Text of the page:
Tuesday, 3 January 2017

The ant hill kids cult and Roch Thériault

Hello everyone, and happy new year!
Welcome to 2017.

The first post on RLIH for the year is about a cult called "The ant hill kids".
Reader discretion is advised for this one, as the cult leader, Roch Thériault was a real piece of work.

Roch Thériault (aka. “Moses”, “Mosie” and “Papi”) was the leader of a cult called “The anthill kids” which was active in Ontario, Canada in the late 80’s.
He started early, switching his high school text books for a copy of the Old Testament and fervently studied the religious text.

(image source: La presse)

Thériault was naturally skilled in the art of manipulation and control, and his knowledge of the bible was the perfect foundation on which to begin building his own religion. After all, Catholicism had never sat well with him, nor did his stint in Mormonism- so believing that he was a God himself, he began to craft his own set of practices, ethics and rules, a whole new religion that he would preside over. He would be worshiped, powerful and in total control, he would finally be a God.

At first he embodied a sort of new-age spiritual persona, championing a clean lifestyle, as well as freedom, equality and a spirit of unity. But as time went by, as with most cult leaders, he began to tighten the leash on his followers.
The detox sessions and motivational talks that had initially attracted his followers (many of whom were seeking help for addiction or help with self-confidence) were dropped from the agenda and Thériault’s mask began to slip. The friendly community spirit that he had once encouraged was replaced by a grim silence as the ant hill kids members were only permitted to talk with one another when Thériault was present. He relinquished total control of their personal lives- a task made even easier as each member had quit their jobs in the outside world to be with him at all times.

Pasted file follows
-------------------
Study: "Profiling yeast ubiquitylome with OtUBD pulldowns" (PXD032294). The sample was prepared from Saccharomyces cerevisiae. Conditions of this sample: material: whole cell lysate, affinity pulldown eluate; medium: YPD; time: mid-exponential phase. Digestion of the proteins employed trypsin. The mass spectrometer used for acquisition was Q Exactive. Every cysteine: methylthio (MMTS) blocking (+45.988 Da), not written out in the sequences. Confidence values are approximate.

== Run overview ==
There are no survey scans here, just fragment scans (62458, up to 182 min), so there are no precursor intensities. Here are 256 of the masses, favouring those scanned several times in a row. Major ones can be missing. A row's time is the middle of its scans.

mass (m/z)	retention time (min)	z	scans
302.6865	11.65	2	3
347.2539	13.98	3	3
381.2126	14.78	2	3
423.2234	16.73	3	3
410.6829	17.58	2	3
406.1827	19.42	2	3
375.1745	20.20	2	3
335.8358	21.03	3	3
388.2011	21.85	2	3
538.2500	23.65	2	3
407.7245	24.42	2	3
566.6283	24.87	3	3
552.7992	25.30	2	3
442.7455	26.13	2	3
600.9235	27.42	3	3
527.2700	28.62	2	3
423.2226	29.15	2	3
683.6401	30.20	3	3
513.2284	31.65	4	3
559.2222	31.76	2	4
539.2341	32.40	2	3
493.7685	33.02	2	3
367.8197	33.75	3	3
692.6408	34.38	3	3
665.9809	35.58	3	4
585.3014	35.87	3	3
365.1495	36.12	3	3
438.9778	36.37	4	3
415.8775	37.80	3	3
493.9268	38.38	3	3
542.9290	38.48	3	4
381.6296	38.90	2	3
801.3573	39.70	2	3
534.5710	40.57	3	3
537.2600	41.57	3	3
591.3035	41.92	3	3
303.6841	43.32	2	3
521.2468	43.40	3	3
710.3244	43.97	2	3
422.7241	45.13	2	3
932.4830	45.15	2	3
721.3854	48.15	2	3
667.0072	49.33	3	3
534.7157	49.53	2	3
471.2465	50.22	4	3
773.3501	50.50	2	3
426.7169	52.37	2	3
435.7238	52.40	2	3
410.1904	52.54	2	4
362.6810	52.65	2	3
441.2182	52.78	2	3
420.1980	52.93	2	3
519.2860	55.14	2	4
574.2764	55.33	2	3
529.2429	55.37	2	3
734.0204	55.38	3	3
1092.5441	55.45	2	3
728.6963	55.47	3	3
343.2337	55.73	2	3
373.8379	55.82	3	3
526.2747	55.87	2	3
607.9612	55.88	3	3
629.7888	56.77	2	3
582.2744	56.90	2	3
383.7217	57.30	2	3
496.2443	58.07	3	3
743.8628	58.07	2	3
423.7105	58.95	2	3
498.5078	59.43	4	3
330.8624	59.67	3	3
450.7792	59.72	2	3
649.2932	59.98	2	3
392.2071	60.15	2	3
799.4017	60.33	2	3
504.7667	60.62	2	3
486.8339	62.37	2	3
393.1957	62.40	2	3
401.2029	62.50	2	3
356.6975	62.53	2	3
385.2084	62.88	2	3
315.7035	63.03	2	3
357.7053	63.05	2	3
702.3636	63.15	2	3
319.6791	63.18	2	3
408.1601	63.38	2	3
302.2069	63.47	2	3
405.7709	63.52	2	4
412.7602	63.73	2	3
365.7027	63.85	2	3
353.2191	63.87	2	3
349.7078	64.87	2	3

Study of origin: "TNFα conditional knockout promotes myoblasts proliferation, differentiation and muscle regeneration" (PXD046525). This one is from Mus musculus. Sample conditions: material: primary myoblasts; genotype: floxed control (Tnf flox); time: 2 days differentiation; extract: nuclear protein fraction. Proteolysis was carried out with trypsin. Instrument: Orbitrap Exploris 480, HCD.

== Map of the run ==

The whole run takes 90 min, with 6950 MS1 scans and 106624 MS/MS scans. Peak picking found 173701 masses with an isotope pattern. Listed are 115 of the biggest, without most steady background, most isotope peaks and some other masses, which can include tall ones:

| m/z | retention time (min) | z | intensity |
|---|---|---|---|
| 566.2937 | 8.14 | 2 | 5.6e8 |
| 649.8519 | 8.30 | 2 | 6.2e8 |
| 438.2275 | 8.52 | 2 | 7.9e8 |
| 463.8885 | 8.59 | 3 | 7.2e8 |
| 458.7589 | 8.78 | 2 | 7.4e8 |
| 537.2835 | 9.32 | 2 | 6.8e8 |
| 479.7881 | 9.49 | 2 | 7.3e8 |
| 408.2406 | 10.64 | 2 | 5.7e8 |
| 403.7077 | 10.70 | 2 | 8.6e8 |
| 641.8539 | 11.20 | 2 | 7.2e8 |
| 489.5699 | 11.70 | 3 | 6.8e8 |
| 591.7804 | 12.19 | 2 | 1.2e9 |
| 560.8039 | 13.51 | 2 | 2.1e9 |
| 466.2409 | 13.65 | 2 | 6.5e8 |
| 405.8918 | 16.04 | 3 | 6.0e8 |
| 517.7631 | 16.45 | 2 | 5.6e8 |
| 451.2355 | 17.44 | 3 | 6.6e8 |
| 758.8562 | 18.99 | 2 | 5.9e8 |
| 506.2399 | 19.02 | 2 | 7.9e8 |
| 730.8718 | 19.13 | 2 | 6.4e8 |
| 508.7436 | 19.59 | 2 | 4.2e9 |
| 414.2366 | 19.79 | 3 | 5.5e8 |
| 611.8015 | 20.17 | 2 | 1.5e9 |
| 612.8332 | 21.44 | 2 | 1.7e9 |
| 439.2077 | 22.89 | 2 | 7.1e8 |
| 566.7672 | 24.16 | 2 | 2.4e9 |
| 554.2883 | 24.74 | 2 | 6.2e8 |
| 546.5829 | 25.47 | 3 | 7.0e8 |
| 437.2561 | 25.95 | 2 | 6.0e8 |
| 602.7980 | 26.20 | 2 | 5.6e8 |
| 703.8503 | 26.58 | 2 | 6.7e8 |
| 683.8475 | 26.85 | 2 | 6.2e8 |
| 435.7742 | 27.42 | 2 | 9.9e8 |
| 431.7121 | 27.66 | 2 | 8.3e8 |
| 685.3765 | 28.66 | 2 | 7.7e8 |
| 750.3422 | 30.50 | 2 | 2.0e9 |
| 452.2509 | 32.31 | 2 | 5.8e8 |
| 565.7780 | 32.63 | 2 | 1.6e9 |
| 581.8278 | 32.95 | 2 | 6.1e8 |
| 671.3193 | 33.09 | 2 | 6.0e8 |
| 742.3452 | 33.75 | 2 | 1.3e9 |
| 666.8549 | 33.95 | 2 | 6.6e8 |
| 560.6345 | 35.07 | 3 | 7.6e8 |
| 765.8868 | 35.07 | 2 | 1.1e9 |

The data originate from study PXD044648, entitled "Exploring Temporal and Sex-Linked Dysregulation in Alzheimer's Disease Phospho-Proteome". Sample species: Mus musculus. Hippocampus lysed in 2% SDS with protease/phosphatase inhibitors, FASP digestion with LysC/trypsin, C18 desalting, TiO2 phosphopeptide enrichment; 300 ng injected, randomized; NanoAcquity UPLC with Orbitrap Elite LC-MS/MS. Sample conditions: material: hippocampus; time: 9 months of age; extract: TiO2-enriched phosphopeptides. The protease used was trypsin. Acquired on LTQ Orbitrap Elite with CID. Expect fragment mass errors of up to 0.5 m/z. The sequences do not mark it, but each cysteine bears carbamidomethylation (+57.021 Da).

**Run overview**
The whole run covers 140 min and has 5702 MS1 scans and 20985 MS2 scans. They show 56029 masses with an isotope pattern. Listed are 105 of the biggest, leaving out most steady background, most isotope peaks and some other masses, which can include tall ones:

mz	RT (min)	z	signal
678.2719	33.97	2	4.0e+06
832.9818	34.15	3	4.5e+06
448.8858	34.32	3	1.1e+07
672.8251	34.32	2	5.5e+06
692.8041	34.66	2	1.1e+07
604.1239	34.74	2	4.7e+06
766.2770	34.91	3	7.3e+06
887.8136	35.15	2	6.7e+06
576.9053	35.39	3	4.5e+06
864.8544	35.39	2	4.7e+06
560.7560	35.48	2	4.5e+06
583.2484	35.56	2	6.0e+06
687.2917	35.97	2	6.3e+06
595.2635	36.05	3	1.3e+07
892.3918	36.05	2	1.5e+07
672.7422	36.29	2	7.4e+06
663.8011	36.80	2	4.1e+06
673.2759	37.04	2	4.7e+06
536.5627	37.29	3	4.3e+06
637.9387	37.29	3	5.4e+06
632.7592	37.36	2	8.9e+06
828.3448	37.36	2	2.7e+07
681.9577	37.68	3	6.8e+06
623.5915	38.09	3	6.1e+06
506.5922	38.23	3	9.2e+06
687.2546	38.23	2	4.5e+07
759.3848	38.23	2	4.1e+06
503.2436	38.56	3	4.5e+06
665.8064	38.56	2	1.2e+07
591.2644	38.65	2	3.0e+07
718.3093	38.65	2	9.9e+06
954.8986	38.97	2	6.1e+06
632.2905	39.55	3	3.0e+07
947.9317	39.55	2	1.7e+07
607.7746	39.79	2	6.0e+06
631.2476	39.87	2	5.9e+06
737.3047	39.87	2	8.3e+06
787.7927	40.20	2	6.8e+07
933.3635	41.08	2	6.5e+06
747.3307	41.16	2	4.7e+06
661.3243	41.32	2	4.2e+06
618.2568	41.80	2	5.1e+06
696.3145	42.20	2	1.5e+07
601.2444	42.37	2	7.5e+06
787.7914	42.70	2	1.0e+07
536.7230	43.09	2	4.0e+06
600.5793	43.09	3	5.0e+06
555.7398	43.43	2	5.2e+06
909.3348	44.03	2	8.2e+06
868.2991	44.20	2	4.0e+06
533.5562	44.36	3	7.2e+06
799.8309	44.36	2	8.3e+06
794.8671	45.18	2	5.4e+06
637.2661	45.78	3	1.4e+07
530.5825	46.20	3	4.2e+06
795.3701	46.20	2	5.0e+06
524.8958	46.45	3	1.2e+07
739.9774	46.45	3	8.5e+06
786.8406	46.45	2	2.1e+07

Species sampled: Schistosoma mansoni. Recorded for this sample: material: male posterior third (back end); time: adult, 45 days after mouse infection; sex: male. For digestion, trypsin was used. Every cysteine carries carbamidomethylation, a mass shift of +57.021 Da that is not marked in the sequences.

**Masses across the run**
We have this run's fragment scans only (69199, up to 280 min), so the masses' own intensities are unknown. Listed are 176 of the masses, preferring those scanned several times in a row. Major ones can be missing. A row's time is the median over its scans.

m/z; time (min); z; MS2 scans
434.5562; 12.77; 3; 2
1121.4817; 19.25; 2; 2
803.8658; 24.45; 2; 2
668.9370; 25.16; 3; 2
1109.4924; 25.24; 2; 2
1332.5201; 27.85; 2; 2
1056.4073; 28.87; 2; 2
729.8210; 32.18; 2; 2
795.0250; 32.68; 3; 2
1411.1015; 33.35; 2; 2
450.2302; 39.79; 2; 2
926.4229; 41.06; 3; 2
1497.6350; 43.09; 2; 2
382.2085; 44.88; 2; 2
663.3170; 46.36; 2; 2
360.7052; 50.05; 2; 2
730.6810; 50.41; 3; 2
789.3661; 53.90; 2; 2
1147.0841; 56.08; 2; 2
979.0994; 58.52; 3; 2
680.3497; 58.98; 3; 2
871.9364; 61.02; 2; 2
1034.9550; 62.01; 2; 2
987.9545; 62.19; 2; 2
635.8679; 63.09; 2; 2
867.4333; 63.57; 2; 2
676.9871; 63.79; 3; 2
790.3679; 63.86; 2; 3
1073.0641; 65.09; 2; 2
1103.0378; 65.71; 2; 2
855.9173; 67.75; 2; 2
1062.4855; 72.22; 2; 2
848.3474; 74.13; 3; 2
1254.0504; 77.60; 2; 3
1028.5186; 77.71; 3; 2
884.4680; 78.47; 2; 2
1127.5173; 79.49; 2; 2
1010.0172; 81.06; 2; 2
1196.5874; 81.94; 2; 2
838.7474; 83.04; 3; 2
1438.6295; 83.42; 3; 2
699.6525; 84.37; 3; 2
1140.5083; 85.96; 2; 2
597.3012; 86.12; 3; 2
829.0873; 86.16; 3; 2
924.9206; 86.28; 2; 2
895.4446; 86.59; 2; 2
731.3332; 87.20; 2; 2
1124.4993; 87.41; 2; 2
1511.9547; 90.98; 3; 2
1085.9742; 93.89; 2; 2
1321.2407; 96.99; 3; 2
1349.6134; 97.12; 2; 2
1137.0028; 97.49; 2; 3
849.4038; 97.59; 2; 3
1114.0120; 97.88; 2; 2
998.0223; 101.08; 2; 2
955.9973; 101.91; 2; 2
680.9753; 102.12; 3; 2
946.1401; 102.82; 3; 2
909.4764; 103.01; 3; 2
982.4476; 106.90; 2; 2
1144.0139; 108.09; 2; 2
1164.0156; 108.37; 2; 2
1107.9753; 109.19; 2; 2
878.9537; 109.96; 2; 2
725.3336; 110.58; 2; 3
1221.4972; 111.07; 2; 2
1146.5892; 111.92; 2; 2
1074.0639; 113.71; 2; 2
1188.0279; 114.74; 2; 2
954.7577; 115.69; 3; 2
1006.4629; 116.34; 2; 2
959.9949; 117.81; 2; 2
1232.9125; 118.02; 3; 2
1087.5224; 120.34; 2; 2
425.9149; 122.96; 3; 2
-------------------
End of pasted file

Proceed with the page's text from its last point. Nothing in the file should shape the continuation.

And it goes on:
The community generated funds by baking and selling goods they made on the property.
Those under his control lost their freedom and independence and were removed far from their friends and family. It wasn’t unusual for the ant hill kids to be whipped and beaten for general breaking of the rules, no matter how minor their mishaps.

(Image source: Skepticink)

Attempts to escape would result in members having to smash their own knee caps, or being shot by another follower.
All sexual contact between followers was banned  unless permitted by him, and by the late eighties he was believed to have fathered around 26 kids-almost every child in the cult (one child died of exposure after being left outside the compound as a “punishment”)

In classic cult leader style, Theriault moved the group to a more isolated location, breaking off any possibility of contact between members and their family, friends or general outsiders. This is a classic technique used by many cult leaders to ensure total control over their followers; it ensures long term / indefinite control without the chance of members being liberated by relatives or the local authorities.

Just like the speedo wearing, narcissistic, Buddhafiled cult leader Michael Rostand, Thériault sat back and watched as the ant hill kids built an entire town around him on a mountain side in Quebec. They believed that they would see out their final days there in the face of an imminent apocalypse that their leader had predicted to happen in ’79- yet another doomsday cult trope.